Additional reporting by AFP.
South Africans went to the polls Wednesday in an election marking 25 years since the end of apartheid rule in 1994.
With 50% of the votes counted, here’s how the results were
shaping up nationally. Note, though, that these results are only meant to
provide an overview and results will not become official until declared so by
South Africa elections 2019: National leader board
With 50% of the votes counted.
Here are some reactions from prominent personalities and
ordinary voters to the election, in which some 26.8 million people are eligible
to cast ballots.
“The confidence that is just emitted by our people is
amazing,” said President Cyril Ramaphosa shortly after voting.
“This is a vote that reminds us of 1994 because in 1994
our people were just as excited as this because they were heralding a new
period, a new future for our country.
“There’s a great vibe and its vibe for democracy, it’s
a vote also for our democratic system that we have been building over the past
F.W. De Klerk, South Africa’s last apartheid-era president
who shared a Nobel Peace Prize with Nelson Mandela for their efforts to end
white rule, said “everything is not dark in South Africa”.
“There is light at the end of the tunnel, if the ANC
wins and President Ramaphosa keeps his promises things will get better,”
he said as he voted in Cape Town.
Former president Jacob Zuma, forced to resign last year over
corruption scandals, was certain his party would retain power.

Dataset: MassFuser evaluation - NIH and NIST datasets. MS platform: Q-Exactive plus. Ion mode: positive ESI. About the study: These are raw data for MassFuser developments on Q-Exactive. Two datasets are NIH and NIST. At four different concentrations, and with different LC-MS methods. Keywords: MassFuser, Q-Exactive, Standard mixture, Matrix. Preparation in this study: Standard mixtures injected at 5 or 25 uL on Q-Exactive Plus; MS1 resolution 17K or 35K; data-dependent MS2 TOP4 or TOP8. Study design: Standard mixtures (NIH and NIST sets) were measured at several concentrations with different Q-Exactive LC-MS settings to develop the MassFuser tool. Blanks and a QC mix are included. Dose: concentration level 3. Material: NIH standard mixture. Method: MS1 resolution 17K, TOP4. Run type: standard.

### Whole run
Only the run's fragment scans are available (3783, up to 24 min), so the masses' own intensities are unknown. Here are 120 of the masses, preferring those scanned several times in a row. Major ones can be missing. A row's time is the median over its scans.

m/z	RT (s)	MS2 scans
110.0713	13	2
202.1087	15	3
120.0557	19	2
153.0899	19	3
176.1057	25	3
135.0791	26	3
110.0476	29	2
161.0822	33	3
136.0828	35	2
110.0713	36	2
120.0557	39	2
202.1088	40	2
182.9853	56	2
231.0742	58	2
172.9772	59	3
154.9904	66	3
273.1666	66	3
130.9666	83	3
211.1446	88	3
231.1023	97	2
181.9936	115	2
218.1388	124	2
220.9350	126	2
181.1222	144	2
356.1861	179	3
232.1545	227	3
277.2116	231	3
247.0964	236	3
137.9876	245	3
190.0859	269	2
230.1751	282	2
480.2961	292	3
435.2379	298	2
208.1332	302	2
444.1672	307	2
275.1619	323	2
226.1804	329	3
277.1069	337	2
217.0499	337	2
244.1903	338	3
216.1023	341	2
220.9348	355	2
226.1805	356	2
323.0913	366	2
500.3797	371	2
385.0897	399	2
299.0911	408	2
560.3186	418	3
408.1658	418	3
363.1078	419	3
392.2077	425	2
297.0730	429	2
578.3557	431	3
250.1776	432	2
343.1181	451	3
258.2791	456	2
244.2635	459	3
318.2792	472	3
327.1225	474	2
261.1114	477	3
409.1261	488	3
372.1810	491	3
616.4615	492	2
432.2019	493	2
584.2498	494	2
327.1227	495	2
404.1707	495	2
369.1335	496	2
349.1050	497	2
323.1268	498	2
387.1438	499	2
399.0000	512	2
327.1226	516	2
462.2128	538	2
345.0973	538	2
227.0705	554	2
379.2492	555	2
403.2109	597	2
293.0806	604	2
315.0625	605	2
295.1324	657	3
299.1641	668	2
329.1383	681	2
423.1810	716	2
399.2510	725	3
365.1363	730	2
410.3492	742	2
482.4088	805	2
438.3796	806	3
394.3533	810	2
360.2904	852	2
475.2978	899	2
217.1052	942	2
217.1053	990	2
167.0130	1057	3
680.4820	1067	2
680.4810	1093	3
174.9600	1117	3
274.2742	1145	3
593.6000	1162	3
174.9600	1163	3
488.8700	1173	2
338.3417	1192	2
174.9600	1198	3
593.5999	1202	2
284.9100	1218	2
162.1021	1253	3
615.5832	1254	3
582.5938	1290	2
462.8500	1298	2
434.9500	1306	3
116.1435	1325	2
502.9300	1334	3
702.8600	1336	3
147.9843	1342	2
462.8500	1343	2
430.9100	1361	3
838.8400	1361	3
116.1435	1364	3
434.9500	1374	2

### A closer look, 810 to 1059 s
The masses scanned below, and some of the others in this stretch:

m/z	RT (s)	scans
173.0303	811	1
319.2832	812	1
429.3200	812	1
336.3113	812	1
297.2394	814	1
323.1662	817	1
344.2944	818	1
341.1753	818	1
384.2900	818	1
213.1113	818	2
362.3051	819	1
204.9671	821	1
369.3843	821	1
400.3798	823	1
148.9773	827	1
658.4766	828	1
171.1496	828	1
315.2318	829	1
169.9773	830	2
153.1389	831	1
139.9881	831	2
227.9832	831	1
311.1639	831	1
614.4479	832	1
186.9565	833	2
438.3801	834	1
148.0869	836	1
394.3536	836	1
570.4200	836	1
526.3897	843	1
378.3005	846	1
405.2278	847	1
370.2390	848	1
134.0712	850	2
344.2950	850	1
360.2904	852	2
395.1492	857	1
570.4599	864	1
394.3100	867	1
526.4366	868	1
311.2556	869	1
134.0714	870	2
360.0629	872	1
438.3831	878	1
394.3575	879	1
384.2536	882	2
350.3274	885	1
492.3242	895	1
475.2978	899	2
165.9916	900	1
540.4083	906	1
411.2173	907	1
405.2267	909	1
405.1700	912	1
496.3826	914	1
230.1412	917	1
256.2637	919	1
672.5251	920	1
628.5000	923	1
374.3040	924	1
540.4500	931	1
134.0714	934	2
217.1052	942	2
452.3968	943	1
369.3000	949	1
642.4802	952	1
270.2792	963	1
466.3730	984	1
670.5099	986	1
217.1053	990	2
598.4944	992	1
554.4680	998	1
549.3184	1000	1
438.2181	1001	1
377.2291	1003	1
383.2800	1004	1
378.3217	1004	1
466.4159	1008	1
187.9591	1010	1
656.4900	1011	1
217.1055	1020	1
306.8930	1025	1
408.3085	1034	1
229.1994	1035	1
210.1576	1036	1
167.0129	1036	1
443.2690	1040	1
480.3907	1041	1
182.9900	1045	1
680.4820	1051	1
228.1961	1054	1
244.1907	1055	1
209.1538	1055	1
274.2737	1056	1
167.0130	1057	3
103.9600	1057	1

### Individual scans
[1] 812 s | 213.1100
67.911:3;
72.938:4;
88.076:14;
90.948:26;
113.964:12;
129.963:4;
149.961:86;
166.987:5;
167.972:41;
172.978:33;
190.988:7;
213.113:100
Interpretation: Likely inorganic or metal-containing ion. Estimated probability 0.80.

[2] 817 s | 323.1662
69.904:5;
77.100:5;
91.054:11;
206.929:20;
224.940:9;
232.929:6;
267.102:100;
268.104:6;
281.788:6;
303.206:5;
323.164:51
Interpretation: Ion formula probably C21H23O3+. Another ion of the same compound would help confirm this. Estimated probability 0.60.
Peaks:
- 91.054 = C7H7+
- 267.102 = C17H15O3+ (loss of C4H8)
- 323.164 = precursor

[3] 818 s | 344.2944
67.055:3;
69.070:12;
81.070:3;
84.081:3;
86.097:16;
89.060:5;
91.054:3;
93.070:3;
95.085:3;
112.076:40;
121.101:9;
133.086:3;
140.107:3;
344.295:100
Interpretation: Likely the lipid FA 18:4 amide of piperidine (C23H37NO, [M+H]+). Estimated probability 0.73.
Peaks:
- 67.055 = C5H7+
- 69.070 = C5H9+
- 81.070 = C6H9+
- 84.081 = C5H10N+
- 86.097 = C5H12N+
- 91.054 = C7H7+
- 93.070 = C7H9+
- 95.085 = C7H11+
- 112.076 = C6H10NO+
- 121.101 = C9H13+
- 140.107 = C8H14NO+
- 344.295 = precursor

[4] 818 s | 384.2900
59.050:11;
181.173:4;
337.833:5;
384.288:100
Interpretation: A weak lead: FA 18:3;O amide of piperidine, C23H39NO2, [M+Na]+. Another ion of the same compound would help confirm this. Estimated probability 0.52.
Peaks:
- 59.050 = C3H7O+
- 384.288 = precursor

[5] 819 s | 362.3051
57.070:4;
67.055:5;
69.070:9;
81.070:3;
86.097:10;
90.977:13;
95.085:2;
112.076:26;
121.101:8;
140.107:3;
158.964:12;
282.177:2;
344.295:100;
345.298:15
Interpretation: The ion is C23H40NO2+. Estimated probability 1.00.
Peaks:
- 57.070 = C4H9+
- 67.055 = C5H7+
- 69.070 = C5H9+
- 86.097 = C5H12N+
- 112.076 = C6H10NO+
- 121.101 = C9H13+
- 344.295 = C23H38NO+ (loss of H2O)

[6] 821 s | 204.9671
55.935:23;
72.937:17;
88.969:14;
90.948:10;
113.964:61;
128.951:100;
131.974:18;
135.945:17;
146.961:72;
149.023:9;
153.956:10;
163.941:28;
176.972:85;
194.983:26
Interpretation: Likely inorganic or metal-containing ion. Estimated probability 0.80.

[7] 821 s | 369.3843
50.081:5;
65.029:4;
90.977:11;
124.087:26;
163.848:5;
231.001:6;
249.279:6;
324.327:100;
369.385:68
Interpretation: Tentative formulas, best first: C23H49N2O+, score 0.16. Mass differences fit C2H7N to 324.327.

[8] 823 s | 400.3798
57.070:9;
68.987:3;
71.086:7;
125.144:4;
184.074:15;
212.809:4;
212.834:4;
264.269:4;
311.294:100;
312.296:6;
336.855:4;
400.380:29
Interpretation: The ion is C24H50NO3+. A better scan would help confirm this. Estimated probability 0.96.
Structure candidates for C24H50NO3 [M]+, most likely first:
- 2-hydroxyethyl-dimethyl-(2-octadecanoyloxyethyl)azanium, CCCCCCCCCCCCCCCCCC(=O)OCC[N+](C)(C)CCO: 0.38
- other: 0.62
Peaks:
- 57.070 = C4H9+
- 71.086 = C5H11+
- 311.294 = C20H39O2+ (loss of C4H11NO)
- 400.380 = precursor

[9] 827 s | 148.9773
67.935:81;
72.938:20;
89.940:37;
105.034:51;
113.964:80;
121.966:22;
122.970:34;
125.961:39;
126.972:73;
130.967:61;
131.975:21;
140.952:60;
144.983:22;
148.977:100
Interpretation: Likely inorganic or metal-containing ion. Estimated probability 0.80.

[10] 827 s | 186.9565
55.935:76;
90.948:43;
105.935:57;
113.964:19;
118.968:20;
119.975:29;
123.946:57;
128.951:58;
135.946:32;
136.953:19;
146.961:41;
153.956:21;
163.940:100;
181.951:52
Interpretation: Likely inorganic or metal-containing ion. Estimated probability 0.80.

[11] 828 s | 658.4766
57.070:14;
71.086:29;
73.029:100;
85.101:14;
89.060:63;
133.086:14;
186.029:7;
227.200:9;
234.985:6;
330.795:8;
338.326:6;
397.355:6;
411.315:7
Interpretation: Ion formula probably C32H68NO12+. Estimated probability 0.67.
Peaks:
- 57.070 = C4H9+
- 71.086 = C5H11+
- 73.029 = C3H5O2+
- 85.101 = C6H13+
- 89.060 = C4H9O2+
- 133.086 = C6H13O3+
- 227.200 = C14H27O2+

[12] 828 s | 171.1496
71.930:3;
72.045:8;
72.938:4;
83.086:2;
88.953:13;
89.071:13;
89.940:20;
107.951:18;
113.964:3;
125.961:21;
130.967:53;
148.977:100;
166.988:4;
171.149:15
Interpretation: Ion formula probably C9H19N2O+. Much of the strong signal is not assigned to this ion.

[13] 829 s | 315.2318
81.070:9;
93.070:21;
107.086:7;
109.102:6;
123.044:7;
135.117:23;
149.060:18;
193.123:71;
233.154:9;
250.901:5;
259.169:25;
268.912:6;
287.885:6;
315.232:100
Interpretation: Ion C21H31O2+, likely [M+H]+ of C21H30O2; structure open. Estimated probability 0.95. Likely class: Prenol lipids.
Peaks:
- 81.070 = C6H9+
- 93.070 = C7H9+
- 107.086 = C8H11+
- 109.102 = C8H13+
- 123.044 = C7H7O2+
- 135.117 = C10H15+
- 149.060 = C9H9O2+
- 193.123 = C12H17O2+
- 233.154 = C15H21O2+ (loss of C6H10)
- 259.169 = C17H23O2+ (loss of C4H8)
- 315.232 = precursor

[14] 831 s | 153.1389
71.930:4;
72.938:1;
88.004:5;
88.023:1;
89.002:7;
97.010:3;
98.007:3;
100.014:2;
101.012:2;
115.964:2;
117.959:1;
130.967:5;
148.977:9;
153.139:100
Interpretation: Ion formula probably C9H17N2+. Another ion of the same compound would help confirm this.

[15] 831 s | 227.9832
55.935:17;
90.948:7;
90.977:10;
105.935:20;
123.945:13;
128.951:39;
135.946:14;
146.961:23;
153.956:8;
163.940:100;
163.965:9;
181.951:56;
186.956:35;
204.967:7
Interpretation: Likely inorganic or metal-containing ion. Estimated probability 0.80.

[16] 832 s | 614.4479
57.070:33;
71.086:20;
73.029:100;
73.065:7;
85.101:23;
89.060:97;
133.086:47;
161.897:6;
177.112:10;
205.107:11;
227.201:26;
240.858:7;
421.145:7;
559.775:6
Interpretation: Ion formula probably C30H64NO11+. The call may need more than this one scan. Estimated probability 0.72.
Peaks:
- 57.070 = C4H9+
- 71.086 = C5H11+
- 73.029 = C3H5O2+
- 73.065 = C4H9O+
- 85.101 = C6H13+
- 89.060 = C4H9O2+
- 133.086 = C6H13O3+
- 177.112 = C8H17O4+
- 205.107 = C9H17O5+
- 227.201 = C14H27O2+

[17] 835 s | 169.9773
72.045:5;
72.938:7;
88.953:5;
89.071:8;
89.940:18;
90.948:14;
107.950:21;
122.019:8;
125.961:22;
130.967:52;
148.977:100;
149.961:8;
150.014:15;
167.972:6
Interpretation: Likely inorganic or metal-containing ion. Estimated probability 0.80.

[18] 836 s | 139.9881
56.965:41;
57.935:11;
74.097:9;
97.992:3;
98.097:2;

“I’m confident that things will go the way everybody
expect them to go. Big parties will be in front, small ones will follow as it
has been always, it’s a question of what is the distance between (them),”
Zuma said after voting in his rural Nkandla village.
The firebrand leftist leader of the Economic Freedom
Fighters (EFF), Julius Malema, whose young party is forecast to make major
gains, said that if “South Africans want the EFF to lead, they must give
it a decisive majority”.
“Coalitions force us to choose between devils. You are
caught between a rock and a hard place.”
Democratic Alliance leader Mmusi Maimane voted in Soweto,
the crucible of the anti-apartheid struggle.
“Soweto to me represents in many ways the home of where
the struggle is and now we are entering a new struggle for jobs for many South
Africans … it’s a historic moment when we transition again”.
Bus driver Rendani Jonas in Soweto was confident his party
would win and “Malema is going to be president of this country”.
Self-employed painter Victor Mhlongo, 42, acknowledged the
ANC’s failures, but remained loyal.
“As a country we are more like a family… I believe in
every family there are days of hiccups or misunderstanding, but as a family we
reconcile, we correct our mistakes and move forward,” he said.
“We want to be set free from this poverty,” said Moxolo
Gqetywa, 48, an unemployed mother of two girls waiting to vote in Soweto.